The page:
Yesterday there was a mountain wave. That’s a name for a cloud formation. It generally means that there’s a wind blowing, sometimes a chinook, and the wind was very pleasant. The snow is evaporating, and also melting, pretty quickly. 14111901There’s still snow on the ground, as you can see. The guy I live with, who is notorious for not following instructions, says that’s you’re not supposed to take pictures looking into the sun, but he does it anyway. Sort of looking into the sun, anyway.14111906A little to the left, and look how interesting things get.14111907We did a little walking around to see what suffered during our seventy-degree drop in temperature (in Celsius, say from +17C to -23C). The geraniums in pots, or pelargoniums in pots if you like, don’t look so good.14111904The cypressus, Cupressus montana, looks fine. The guy I live with says this is from Baja California, which is way too weird for me. Maybe “looks fine for now” is a more reasonable thing to say. Winter hasn’t even started yet, really. 14111905Most of the plants in the new sand pile look fairly good. I know you’re not supposed to look at plants during the winter, or say anything about their survival until next June or so, but we say stuff, and look at things, too.14111908We walked around the garden, and then that was done. Not everything is super happy, that’s for sure, but most things look okay.14111909One thing that did happen today was the arrival, in the mail, of a lot of old seed. The guy I live with says some of it still might be viable, and so he’s going to sow it, and see what happens. Gardeners who ordered seed from Czech collectors might recognize this little packet, made out of cigarette paper. He was somewhat moved when he saw this, reminiscent of happy days, now long past. 14111910It’s true that twenty-eight-year-old seed might not be viable, but a lot of species from harsh climates have seed that stays viable for a very long time. We’ll see, huh.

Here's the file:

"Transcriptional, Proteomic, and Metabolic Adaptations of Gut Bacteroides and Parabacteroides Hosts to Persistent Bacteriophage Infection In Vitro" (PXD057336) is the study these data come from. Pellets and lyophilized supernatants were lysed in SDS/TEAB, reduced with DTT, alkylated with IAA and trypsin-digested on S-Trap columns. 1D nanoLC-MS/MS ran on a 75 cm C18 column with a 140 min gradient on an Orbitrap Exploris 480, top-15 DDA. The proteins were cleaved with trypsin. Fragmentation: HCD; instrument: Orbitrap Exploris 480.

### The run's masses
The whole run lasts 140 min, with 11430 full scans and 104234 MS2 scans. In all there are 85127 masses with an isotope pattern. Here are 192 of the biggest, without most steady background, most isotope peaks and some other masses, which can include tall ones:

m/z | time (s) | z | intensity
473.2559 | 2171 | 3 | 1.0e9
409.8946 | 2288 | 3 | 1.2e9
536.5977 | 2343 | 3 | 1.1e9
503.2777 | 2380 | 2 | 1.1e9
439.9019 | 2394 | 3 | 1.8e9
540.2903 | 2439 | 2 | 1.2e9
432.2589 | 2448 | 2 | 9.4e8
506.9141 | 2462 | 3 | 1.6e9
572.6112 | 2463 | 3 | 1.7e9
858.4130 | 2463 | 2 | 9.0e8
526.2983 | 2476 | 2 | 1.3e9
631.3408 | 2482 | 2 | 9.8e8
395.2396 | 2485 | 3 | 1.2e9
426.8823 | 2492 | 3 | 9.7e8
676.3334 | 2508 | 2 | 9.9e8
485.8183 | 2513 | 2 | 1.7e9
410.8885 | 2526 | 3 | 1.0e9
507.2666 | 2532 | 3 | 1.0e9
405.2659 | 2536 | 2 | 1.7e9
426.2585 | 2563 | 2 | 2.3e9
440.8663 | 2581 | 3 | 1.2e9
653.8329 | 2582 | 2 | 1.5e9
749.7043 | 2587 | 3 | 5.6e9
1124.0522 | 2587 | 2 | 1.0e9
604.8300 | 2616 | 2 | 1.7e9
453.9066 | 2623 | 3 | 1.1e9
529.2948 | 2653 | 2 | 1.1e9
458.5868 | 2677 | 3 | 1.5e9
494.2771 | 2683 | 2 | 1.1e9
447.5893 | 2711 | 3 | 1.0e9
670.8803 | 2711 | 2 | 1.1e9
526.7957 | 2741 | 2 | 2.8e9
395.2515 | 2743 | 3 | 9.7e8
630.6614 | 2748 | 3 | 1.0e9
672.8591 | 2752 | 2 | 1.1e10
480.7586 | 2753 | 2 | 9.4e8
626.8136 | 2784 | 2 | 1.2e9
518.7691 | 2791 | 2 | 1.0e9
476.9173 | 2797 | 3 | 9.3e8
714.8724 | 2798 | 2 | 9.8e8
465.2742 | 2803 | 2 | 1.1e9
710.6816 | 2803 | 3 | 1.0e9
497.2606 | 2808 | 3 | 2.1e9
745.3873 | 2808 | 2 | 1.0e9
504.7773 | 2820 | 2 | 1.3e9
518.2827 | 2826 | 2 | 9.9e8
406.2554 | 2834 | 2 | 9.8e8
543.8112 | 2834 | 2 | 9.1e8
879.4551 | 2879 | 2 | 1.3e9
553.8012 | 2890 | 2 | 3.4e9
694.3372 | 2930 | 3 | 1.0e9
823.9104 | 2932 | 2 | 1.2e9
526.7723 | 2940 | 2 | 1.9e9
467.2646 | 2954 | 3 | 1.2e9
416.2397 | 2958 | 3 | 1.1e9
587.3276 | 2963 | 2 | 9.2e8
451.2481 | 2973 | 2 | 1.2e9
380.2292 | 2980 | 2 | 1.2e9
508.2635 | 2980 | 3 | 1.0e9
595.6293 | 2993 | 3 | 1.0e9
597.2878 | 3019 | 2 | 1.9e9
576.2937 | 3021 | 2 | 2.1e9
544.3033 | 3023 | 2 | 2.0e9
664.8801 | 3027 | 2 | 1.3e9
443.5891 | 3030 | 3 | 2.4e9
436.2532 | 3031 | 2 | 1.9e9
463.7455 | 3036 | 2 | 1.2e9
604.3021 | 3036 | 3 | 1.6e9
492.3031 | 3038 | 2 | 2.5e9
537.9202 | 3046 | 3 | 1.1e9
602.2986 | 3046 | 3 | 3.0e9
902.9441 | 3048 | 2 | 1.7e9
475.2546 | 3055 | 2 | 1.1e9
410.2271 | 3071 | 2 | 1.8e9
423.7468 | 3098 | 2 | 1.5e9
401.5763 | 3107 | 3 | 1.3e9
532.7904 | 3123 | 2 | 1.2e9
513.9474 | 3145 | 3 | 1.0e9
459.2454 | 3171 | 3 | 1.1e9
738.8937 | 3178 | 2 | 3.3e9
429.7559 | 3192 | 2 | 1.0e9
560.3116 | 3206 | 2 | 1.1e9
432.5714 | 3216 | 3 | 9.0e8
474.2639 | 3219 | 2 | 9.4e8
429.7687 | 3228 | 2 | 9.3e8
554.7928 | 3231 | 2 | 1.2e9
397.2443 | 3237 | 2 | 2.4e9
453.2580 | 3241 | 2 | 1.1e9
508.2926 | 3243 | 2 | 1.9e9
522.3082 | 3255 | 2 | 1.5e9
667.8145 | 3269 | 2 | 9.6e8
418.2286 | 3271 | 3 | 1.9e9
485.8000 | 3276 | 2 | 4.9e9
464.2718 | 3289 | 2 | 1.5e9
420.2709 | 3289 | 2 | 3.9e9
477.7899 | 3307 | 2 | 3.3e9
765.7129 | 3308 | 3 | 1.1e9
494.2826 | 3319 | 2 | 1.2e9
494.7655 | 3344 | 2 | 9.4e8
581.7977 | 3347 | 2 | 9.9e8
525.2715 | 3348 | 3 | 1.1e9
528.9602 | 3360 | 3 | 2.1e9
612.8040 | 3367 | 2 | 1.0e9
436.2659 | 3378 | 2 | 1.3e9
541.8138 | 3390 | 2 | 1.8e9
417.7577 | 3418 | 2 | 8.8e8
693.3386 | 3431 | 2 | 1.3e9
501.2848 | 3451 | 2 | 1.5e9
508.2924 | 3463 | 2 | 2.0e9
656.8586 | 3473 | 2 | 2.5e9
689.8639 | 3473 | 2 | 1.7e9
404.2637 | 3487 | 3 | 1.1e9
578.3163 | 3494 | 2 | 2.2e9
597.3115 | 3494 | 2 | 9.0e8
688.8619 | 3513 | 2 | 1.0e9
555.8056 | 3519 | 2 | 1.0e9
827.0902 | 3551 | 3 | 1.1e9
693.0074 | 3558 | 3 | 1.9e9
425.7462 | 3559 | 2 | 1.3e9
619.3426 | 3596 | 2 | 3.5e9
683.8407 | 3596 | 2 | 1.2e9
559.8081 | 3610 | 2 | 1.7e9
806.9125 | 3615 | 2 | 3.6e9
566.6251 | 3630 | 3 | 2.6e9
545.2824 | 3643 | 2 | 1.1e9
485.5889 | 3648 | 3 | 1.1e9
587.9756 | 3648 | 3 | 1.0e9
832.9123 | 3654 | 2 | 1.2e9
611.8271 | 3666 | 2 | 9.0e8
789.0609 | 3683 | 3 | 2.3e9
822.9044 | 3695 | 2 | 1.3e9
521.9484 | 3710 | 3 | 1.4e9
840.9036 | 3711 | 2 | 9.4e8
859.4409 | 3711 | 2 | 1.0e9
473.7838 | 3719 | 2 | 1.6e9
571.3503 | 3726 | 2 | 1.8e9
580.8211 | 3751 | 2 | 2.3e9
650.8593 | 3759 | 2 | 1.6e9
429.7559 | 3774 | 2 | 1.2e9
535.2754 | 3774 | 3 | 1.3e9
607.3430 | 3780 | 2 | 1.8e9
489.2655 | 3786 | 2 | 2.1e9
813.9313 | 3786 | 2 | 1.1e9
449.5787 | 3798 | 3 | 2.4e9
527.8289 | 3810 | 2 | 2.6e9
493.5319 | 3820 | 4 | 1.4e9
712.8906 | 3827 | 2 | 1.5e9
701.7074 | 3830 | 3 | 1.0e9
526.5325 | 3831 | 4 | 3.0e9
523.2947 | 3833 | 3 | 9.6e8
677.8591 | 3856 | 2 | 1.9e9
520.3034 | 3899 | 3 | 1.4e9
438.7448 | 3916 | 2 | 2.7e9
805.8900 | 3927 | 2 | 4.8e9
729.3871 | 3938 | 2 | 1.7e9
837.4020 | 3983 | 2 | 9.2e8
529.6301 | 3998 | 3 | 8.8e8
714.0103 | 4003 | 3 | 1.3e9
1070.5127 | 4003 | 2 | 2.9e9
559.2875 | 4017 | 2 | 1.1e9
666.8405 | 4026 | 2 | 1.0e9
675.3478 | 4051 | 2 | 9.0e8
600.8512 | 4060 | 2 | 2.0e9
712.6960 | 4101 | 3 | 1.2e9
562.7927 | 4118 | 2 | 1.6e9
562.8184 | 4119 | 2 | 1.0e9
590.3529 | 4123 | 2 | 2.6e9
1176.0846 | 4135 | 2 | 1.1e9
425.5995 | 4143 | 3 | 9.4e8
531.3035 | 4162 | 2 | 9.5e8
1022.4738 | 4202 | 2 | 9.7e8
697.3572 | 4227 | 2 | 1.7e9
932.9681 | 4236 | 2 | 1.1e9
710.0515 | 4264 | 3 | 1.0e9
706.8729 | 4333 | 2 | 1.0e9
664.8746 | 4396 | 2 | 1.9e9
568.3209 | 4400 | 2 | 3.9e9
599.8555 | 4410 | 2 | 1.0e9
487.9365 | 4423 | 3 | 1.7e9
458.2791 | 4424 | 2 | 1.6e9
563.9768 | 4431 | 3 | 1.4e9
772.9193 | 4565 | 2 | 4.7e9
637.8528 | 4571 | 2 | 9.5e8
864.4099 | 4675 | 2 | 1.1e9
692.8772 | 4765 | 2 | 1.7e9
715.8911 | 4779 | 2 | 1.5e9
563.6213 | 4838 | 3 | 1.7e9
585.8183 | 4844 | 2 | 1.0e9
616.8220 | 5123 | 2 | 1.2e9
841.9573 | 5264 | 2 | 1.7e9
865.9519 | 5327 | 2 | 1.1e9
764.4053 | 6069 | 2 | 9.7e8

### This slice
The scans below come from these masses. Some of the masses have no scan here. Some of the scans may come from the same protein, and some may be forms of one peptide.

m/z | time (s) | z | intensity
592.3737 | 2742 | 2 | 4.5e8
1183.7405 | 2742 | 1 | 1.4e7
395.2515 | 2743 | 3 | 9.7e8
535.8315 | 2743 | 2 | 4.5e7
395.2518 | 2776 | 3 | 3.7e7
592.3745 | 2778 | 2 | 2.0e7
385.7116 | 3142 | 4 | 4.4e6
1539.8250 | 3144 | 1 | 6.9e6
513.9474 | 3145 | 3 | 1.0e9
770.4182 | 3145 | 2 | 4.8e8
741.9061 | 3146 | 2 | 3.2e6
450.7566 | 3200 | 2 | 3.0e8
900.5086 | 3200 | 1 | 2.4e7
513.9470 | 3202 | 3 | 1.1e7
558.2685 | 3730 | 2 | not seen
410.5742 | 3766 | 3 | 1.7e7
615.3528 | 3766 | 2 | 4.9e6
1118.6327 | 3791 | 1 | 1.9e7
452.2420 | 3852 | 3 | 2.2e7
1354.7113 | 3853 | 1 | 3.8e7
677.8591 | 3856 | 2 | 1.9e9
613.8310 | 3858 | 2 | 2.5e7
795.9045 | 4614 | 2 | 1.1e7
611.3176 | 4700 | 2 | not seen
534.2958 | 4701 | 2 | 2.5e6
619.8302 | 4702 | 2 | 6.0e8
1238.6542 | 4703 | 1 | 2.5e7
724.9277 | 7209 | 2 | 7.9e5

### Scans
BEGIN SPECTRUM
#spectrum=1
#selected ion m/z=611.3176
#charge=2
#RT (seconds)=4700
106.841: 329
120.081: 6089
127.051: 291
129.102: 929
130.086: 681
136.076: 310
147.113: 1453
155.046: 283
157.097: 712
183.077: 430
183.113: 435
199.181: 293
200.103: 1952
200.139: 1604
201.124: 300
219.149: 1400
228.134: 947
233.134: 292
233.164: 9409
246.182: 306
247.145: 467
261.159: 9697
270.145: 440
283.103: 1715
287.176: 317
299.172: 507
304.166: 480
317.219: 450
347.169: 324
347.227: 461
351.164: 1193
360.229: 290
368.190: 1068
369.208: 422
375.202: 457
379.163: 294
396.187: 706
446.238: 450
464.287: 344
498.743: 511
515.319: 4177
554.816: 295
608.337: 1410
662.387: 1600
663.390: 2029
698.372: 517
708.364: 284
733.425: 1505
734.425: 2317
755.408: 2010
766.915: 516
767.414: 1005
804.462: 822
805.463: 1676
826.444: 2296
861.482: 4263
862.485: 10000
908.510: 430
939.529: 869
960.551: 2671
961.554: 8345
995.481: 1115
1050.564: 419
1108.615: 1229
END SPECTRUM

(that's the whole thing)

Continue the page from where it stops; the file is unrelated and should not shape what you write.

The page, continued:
So, I was going to say that that was our day, but then later on something fairly dramatic, not to mention scary, happened. The guy I live with had taken a picture of a cloud he thought was interesting14111913and came back inside to look at the picture on the computer, when he heard a sort of low whistling, like in The Adventure of the Speckled Band, but he knew what it was.

Pretty scary, huh?14111911

14111912So the owls are back. I say “owls” because there was a second one, off to the left (south), making the low hooting sound. I don’t know where they went.

Now that really is it. Since I’ve lost a bunch of weight, I’ll try hard not to be carried off by an owl, which would make the guy I live with very sad, though he said that an owl “couldn’t possibly lift me”, which I guess is okay, though slightly rude.14111903

 

Until next time, then.

 

 

 

 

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mostly white

Greetings and salutations, everyone; yes, once again it is I, Chess the purebred border collie, filling in for the guy I live with, and here to bring you the latest news from our very white garden. You may remember me from such white-oriented posts as “The White Stuff” and “A Snow Day”, among so many, many others.